When asked to rate the importance of several activities to building trust and support, half or more say transparency (80 per cent), alignment between words and deeds (68 per cent), relevant content (64 per cent), strong culture (64 per cent), and meeting expectations (57 per cent) are “very important”.

Corporate activism: where do communicators draw the line?

Companies are increasingly asked to take positions on social issues, but they wrestle with where to draw the line on corporate activism. Whether it’s Nike and "taking a knee", Patagonia and taking on the government to save a nature preserve, or Google addressing sexual harassment issues in the workplace, CEOs have to express views on issues that matter to the people that matter to them. It’s not enough to understand your customers’ consumer preferences, you need to visibly share their values about social and political issues as well.

So, on what issues do communicators believe their organisations are most likely to voice a position? Half or more say their organisations are likely to voice positions on diversity and inclusion (88 per cent), gender equality (85 per cent) and climate change (69 per cent). They say their organisations are less likely to voice a position on LGBTQ issues (49 per cent), immigration (40 per cent), or the #metoo movement (23 per cent).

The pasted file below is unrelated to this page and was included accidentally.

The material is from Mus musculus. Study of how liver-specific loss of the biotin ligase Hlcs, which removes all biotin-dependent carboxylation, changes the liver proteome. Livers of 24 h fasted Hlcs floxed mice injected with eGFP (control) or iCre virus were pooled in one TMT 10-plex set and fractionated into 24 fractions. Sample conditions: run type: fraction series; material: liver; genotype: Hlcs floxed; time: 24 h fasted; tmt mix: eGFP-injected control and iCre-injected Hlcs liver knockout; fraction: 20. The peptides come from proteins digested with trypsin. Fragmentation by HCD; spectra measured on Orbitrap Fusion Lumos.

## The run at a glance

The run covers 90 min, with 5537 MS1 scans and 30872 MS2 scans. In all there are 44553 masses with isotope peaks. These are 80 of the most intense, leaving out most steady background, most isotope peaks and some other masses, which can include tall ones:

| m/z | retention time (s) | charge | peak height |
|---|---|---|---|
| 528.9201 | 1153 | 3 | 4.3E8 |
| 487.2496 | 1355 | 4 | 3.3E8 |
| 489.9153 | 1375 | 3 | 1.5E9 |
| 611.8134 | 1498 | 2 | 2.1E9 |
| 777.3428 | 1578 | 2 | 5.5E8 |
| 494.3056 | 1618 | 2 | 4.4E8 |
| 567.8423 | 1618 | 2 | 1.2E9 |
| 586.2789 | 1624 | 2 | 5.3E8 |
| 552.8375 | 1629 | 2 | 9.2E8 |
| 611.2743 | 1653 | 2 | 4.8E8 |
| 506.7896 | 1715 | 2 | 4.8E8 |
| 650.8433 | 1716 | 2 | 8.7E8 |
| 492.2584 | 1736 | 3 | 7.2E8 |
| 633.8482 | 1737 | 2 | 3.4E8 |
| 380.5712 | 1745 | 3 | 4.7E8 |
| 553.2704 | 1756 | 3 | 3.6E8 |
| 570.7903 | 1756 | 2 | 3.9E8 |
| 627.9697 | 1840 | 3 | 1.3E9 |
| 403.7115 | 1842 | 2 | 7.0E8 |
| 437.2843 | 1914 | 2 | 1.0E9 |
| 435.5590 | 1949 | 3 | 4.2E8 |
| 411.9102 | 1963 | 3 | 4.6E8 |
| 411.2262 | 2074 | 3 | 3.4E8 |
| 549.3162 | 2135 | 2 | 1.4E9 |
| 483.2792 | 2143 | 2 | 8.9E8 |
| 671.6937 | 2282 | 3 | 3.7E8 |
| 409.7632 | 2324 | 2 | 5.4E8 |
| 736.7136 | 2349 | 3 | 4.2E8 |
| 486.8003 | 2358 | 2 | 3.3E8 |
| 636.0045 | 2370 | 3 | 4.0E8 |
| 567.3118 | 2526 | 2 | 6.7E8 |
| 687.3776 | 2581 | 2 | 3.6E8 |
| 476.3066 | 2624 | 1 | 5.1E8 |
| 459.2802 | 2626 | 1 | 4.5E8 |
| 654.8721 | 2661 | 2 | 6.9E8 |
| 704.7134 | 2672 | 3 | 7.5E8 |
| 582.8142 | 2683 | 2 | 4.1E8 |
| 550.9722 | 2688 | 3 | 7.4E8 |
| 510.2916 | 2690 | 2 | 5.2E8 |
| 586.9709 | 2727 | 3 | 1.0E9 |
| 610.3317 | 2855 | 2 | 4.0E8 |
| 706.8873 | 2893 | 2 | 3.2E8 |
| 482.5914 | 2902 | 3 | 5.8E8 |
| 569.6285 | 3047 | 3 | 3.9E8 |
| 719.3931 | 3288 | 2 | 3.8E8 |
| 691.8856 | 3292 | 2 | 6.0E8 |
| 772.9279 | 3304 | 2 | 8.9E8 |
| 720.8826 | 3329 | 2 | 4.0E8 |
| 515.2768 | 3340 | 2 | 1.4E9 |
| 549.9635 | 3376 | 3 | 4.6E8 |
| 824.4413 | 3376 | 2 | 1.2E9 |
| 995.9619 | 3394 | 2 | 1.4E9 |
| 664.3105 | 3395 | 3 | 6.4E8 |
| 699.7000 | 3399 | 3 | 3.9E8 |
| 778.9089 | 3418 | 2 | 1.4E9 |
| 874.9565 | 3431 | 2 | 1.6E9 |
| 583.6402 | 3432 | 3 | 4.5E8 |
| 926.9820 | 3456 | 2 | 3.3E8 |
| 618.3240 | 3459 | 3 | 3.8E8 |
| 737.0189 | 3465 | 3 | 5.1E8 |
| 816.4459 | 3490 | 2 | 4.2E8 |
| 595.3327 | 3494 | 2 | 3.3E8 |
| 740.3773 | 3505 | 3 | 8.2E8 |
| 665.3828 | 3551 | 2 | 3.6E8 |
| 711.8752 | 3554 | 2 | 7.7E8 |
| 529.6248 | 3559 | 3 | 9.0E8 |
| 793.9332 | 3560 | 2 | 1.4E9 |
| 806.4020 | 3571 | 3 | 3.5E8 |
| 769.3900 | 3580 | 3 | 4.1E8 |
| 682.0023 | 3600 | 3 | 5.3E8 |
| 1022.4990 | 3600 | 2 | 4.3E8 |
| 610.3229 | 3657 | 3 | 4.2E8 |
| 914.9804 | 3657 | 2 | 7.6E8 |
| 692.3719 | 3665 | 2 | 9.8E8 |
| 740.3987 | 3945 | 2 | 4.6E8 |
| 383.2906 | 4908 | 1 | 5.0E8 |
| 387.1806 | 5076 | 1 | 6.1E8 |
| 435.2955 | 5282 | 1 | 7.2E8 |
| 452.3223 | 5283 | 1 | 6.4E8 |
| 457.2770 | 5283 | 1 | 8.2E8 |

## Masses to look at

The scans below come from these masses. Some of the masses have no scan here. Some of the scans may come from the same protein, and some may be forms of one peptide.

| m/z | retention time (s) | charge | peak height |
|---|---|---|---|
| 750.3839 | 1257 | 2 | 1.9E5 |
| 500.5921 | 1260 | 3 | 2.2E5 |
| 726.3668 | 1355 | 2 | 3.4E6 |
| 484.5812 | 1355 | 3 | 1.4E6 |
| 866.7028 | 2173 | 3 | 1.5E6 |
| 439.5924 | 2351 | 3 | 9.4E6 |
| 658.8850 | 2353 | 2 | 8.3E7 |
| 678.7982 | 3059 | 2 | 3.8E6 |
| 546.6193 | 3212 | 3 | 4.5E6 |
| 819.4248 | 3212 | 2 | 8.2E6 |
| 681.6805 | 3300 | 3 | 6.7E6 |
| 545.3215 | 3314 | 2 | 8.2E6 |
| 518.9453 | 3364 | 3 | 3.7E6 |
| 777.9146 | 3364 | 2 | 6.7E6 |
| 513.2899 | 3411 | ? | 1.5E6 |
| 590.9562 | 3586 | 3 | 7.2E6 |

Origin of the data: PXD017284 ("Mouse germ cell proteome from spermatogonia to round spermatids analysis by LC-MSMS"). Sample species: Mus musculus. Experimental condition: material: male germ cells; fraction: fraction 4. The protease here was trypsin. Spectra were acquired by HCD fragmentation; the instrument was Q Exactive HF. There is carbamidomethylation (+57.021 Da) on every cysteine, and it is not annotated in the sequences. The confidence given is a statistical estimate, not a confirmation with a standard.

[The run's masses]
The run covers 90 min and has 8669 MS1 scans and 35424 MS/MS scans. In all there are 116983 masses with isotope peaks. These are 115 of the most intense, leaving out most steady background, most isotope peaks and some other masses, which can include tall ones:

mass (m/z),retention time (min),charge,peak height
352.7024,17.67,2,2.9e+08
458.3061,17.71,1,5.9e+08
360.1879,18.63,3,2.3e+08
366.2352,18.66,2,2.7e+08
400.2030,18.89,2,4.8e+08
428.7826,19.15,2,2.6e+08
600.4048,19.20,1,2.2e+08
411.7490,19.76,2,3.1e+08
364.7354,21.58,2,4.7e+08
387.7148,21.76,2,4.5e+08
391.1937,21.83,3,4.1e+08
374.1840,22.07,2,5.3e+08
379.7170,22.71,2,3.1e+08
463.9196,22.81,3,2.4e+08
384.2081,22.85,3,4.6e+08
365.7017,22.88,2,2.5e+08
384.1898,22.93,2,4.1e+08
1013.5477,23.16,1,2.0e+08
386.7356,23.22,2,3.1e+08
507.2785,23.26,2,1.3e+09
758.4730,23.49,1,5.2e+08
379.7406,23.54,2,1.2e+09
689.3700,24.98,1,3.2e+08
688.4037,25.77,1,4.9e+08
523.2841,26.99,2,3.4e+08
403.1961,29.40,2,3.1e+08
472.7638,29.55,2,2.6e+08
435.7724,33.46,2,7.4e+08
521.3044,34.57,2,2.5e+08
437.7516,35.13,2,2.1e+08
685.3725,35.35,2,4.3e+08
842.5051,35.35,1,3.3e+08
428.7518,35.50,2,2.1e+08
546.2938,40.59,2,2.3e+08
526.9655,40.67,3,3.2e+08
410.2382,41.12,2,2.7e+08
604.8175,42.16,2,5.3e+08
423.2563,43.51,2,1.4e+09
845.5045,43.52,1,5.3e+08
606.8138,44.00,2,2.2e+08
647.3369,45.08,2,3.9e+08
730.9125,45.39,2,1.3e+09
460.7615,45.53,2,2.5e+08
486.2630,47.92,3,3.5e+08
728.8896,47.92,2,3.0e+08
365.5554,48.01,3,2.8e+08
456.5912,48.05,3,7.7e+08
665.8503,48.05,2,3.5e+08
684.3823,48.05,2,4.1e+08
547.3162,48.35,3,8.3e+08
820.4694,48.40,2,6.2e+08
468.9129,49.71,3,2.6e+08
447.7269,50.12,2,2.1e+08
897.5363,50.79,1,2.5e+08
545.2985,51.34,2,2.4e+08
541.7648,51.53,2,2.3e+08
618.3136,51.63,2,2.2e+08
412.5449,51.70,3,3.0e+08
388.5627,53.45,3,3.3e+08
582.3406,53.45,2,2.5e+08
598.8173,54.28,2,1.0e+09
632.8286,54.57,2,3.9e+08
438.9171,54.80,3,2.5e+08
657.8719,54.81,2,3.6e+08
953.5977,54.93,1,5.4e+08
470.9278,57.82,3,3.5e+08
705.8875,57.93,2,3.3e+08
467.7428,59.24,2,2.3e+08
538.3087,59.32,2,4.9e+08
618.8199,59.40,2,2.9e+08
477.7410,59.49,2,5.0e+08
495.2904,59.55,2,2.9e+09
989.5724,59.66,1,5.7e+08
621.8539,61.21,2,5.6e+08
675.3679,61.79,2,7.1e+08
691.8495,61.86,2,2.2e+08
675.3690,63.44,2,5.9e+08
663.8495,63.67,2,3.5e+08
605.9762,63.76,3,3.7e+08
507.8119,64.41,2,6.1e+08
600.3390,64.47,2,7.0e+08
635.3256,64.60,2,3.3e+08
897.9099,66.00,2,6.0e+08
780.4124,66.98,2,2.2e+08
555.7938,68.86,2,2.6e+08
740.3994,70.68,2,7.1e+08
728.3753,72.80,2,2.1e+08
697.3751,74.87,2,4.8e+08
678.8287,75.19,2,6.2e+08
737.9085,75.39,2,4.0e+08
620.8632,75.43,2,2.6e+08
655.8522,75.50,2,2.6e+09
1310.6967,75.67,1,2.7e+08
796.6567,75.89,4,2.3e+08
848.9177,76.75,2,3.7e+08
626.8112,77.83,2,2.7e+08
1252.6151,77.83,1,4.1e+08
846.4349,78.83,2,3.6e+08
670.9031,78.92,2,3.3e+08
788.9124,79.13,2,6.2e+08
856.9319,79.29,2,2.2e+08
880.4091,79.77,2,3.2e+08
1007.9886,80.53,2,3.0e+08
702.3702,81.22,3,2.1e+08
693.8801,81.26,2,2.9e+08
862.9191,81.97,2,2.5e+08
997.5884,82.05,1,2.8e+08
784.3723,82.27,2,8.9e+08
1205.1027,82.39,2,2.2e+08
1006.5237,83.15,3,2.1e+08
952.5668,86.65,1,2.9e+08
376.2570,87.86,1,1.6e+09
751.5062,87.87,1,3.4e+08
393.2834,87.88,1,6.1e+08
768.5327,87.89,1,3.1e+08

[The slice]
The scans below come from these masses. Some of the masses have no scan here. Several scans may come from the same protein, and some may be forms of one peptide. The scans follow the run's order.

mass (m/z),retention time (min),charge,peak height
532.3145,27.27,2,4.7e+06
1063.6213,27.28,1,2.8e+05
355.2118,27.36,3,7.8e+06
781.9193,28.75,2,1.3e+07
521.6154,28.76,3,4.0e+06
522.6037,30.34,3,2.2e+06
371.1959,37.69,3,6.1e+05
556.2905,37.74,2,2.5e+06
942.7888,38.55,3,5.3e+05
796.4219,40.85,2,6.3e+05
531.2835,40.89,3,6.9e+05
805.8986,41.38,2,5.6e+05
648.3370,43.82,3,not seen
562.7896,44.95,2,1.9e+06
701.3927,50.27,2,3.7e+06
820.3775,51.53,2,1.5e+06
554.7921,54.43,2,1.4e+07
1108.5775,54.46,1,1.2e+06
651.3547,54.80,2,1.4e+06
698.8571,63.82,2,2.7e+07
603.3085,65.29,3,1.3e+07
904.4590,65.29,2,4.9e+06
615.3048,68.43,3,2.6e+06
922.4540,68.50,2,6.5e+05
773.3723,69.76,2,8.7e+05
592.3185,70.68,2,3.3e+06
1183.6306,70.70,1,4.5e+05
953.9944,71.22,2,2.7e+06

Communicators want their leadership to provide resources – and to lead

If communicators could ask leadership for and receive one thing to help them deal with the new communication challenges that they face, they would be most likely to ask for more budget/resources (38 per cent). Nearly as many say they would like their leaders to lead – by providing a clear strategy, vision, values and purpose (29 per cent).